When you board an airplane go into the cockpit and talk to the pilots. Yes you can still do that on the ground even with all the security issues. I used to stand at the door greeting passengers and if I spotted a "Nervous Nelly" I would invite them into the cockpit and explain our aviation experience, route and weather. That alone seemed to calm most. Of course being charming and dashingly handsome may have helped with the ladies. :-)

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Martha,
I agree with Ck 6 especially the part regarding small aircraft and flying on a smooth air day.
I am a private pilot who flies Angel Flight missions for those needing transportation for mostly medical conditions. Every once in a while I have an Angel Flight individual who is anxious about the flight. What usually works is to let them "fly" the mission once we are airborne and at cruising altitude. Focusing on flying the aircraft and not the fear of flying in most cases completely removes the anxiety. With that in mind, you may want to consider taking a flight "lesson" with a qualified flight instructor who is sensitive and understanding of your phobia and will walk you through the mechanics of flying. It's a rather small price to pay compared to cost of other remedies and if it works look at the many adventures it opens to you. Hope this helps.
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Old 10-18-2009, 02:55 PM   #24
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My father was a pilot - small planes - and I like little planes better than big ones.

I remember being on a small ( 5 passenger + pilot ) plane connecting to the Outer Banks, looking down and thinking - "OK, we can land on that highway, we can land there ... Hmmm - water looks shallow enough there ..."

I never got my license, but I took lessons. It was fun.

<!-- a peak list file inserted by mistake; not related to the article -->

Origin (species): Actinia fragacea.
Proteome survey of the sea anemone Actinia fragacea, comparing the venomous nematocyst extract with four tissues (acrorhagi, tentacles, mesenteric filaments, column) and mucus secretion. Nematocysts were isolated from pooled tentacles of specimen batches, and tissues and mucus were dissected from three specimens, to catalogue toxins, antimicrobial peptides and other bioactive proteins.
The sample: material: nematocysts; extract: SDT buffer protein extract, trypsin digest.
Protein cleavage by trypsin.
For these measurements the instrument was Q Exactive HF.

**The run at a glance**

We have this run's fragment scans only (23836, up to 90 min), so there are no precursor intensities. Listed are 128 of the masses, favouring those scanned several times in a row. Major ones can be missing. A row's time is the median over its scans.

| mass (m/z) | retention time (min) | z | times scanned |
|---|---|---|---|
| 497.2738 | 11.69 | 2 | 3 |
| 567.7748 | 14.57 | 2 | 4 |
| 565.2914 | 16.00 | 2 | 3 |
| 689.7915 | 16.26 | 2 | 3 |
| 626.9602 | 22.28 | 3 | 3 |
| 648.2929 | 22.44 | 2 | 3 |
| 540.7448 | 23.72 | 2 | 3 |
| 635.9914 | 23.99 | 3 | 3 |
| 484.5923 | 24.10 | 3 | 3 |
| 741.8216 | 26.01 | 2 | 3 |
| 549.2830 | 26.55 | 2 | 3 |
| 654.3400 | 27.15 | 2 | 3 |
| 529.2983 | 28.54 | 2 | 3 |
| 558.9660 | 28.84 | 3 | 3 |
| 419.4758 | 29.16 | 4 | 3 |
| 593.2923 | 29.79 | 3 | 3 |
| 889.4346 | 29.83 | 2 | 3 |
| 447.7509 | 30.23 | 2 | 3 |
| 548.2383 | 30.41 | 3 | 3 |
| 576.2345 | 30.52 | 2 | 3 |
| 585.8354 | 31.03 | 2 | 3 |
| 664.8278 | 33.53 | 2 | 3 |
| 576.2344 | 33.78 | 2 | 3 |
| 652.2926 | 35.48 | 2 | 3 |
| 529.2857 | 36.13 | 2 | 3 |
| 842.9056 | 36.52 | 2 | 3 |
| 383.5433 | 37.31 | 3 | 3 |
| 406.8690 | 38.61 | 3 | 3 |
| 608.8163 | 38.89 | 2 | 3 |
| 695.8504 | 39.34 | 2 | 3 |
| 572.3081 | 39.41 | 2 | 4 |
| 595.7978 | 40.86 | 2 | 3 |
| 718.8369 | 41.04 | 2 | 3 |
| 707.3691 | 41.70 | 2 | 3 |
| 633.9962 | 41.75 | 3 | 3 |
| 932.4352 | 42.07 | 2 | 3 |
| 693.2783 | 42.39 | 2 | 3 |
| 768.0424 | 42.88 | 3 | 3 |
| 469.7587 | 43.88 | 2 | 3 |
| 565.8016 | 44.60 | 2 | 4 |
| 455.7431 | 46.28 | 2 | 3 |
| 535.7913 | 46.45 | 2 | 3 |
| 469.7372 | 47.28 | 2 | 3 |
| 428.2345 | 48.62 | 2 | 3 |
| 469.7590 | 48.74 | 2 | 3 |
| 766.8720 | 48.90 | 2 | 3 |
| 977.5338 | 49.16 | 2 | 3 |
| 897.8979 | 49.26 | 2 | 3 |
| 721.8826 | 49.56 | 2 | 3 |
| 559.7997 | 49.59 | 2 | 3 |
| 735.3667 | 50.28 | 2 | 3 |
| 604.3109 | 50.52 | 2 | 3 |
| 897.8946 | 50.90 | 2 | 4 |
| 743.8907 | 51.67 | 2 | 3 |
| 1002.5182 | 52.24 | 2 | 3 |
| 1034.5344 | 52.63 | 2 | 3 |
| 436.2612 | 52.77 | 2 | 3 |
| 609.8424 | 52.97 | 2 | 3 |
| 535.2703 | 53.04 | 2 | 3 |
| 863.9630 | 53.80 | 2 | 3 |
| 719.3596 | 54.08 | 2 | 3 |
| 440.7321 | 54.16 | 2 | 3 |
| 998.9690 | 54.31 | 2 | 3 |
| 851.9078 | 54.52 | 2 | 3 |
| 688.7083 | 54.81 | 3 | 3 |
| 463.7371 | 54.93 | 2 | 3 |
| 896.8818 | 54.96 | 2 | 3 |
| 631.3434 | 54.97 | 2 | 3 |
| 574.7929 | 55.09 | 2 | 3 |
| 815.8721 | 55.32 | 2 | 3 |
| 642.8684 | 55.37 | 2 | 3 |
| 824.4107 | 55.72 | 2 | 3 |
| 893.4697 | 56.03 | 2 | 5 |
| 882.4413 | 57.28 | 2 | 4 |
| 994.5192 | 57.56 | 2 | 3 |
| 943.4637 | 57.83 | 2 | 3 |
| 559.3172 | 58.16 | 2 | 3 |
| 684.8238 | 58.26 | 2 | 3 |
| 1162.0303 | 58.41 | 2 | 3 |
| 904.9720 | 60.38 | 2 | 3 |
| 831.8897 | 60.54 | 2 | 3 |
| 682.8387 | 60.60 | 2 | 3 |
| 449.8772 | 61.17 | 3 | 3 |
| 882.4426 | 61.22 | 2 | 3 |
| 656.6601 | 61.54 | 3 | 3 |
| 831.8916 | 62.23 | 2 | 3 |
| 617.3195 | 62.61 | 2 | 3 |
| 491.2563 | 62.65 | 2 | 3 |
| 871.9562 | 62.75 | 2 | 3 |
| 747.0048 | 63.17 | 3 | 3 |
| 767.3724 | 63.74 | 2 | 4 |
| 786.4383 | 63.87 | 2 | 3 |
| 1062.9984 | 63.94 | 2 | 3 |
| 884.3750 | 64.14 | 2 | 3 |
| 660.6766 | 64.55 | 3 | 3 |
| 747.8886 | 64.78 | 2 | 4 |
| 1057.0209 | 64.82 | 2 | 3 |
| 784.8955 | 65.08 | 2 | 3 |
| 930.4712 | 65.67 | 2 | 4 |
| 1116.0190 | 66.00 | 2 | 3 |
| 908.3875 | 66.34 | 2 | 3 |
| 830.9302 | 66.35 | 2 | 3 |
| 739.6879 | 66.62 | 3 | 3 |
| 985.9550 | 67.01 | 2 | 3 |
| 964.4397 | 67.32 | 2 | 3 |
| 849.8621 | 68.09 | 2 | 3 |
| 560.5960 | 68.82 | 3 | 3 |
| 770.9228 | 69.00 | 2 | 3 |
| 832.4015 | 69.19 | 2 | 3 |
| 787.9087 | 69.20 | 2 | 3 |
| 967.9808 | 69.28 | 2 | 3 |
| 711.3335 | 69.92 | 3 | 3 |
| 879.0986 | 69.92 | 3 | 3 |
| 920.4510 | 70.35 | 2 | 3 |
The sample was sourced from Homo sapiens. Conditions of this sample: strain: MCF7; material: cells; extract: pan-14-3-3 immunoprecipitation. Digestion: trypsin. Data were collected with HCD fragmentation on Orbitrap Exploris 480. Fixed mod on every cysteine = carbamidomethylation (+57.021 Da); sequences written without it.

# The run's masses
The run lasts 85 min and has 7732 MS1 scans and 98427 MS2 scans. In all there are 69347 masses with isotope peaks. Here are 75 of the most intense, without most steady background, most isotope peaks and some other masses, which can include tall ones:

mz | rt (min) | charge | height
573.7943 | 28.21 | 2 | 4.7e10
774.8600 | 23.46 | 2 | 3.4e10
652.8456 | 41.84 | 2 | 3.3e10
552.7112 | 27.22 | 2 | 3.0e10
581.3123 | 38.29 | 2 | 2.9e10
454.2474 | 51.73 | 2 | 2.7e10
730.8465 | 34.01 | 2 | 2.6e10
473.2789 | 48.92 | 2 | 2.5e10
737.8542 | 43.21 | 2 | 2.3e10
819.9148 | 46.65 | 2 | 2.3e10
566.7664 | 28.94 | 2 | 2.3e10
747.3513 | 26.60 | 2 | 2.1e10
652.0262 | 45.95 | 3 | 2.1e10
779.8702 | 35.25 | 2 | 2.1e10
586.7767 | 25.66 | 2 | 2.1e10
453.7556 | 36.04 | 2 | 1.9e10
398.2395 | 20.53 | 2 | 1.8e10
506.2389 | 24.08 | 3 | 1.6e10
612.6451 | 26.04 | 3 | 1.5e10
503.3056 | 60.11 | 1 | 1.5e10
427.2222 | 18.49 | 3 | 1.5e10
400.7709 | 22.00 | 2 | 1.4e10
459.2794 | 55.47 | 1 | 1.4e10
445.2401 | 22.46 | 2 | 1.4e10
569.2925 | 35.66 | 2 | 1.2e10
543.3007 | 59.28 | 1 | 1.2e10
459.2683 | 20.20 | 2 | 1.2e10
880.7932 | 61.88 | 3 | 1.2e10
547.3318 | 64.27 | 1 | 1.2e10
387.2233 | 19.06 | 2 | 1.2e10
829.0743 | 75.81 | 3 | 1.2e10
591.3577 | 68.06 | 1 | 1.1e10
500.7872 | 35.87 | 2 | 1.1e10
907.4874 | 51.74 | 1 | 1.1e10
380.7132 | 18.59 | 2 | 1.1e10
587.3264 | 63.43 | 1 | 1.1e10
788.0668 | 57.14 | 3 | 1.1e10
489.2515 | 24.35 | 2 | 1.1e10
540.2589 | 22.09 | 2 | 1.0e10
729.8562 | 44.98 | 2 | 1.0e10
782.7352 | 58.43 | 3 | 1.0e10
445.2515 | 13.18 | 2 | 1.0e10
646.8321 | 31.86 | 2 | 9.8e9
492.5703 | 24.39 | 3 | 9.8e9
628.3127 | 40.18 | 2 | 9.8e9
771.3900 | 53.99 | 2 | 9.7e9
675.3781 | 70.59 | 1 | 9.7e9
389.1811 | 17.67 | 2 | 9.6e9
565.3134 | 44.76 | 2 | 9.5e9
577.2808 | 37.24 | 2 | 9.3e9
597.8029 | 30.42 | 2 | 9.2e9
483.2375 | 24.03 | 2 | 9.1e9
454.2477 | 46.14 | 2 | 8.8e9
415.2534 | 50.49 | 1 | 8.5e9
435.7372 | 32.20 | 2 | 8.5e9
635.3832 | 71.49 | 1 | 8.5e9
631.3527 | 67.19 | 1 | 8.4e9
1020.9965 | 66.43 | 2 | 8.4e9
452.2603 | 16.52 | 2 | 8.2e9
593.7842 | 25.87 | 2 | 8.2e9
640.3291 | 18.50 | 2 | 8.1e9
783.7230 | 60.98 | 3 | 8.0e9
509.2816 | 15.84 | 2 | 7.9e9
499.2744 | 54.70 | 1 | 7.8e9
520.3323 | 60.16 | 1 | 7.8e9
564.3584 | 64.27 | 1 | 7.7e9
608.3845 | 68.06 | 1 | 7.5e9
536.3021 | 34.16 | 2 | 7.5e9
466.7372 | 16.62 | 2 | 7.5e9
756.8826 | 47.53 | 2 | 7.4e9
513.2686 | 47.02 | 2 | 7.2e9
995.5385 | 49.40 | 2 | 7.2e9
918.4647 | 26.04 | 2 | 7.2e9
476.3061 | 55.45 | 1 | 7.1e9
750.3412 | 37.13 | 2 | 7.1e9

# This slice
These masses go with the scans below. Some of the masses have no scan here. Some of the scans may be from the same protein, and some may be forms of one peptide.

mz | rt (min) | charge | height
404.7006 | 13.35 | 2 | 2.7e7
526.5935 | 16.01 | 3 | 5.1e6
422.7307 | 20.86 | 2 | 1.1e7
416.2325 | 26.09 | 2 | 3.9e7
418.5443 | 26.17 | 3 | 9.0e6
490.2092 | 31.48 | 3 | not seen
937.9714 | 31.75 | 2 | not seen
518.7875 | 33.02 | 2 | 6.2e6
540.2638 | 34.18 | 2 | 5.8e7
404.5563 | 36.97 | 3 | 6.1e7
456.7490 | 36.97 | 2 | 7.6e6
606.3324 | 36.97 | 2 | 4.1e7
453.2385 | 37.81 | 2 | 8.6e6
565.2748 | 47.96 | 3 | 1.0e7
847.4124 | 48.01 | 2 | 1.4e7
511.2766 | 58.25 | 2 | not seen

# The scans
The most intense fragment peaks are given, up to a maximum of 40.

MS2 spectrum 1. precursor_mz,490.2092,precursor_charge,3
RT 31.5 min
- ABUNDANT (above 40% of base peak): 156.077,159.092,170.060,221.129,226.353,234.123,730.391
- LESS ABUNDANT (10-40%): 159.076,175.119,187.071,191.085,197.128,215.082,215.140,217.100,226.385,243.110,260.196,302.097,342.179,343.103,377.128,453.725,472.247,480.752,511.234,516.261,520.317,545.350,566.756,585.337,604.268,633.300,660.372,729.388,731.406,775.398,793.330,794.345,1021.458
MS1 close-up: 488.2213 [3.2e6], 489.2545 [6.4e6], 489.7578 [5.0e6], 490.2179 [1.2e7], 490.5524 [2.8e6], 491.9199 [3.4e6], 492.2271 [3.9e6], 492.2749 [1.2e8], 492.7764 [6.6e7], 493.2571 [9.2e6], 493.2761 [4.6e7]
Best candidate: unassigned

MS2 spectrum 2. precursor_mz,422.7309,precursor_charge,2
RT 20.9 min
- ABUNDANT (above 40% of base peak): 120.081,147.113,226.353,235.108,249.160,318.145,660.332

The only panic attack I ever got was in a meditation class, when I flashed on the next week's karate promotion. Nothing to do but sit there and watch the blood pressure and adreneline go WHOOOSH. It was interesting in a perverse way.

My personal take is that since I didn't do anything, my body &mind didn't learn to avoid anything, and didn't try that again.

YMMV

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Old 10-18-2009, 03:28 PM   #25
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Although I am afraid of heights, I am not afraid of flying and it is difficult for me to imagine how that must feel. (To me, flying seems unreal and like a movie - - if I was outside the plane where I could fall, I would be a basket case, though).
These things are irrational but the effect is certainly real. I too am afraid of heights. Put me on a cliff edge and I have to lay on the ground to look over the edge. A tall ladder and my legs shake. Yet I can stand at the top of a tall building and lean over if I have a solid railing to hold on. And I used to sky dive from little Cessna's. One of the most fun parts was stepping outside the plane, holding on to the strut and standing on a little foot step thing over the wheel, waiting for the go signal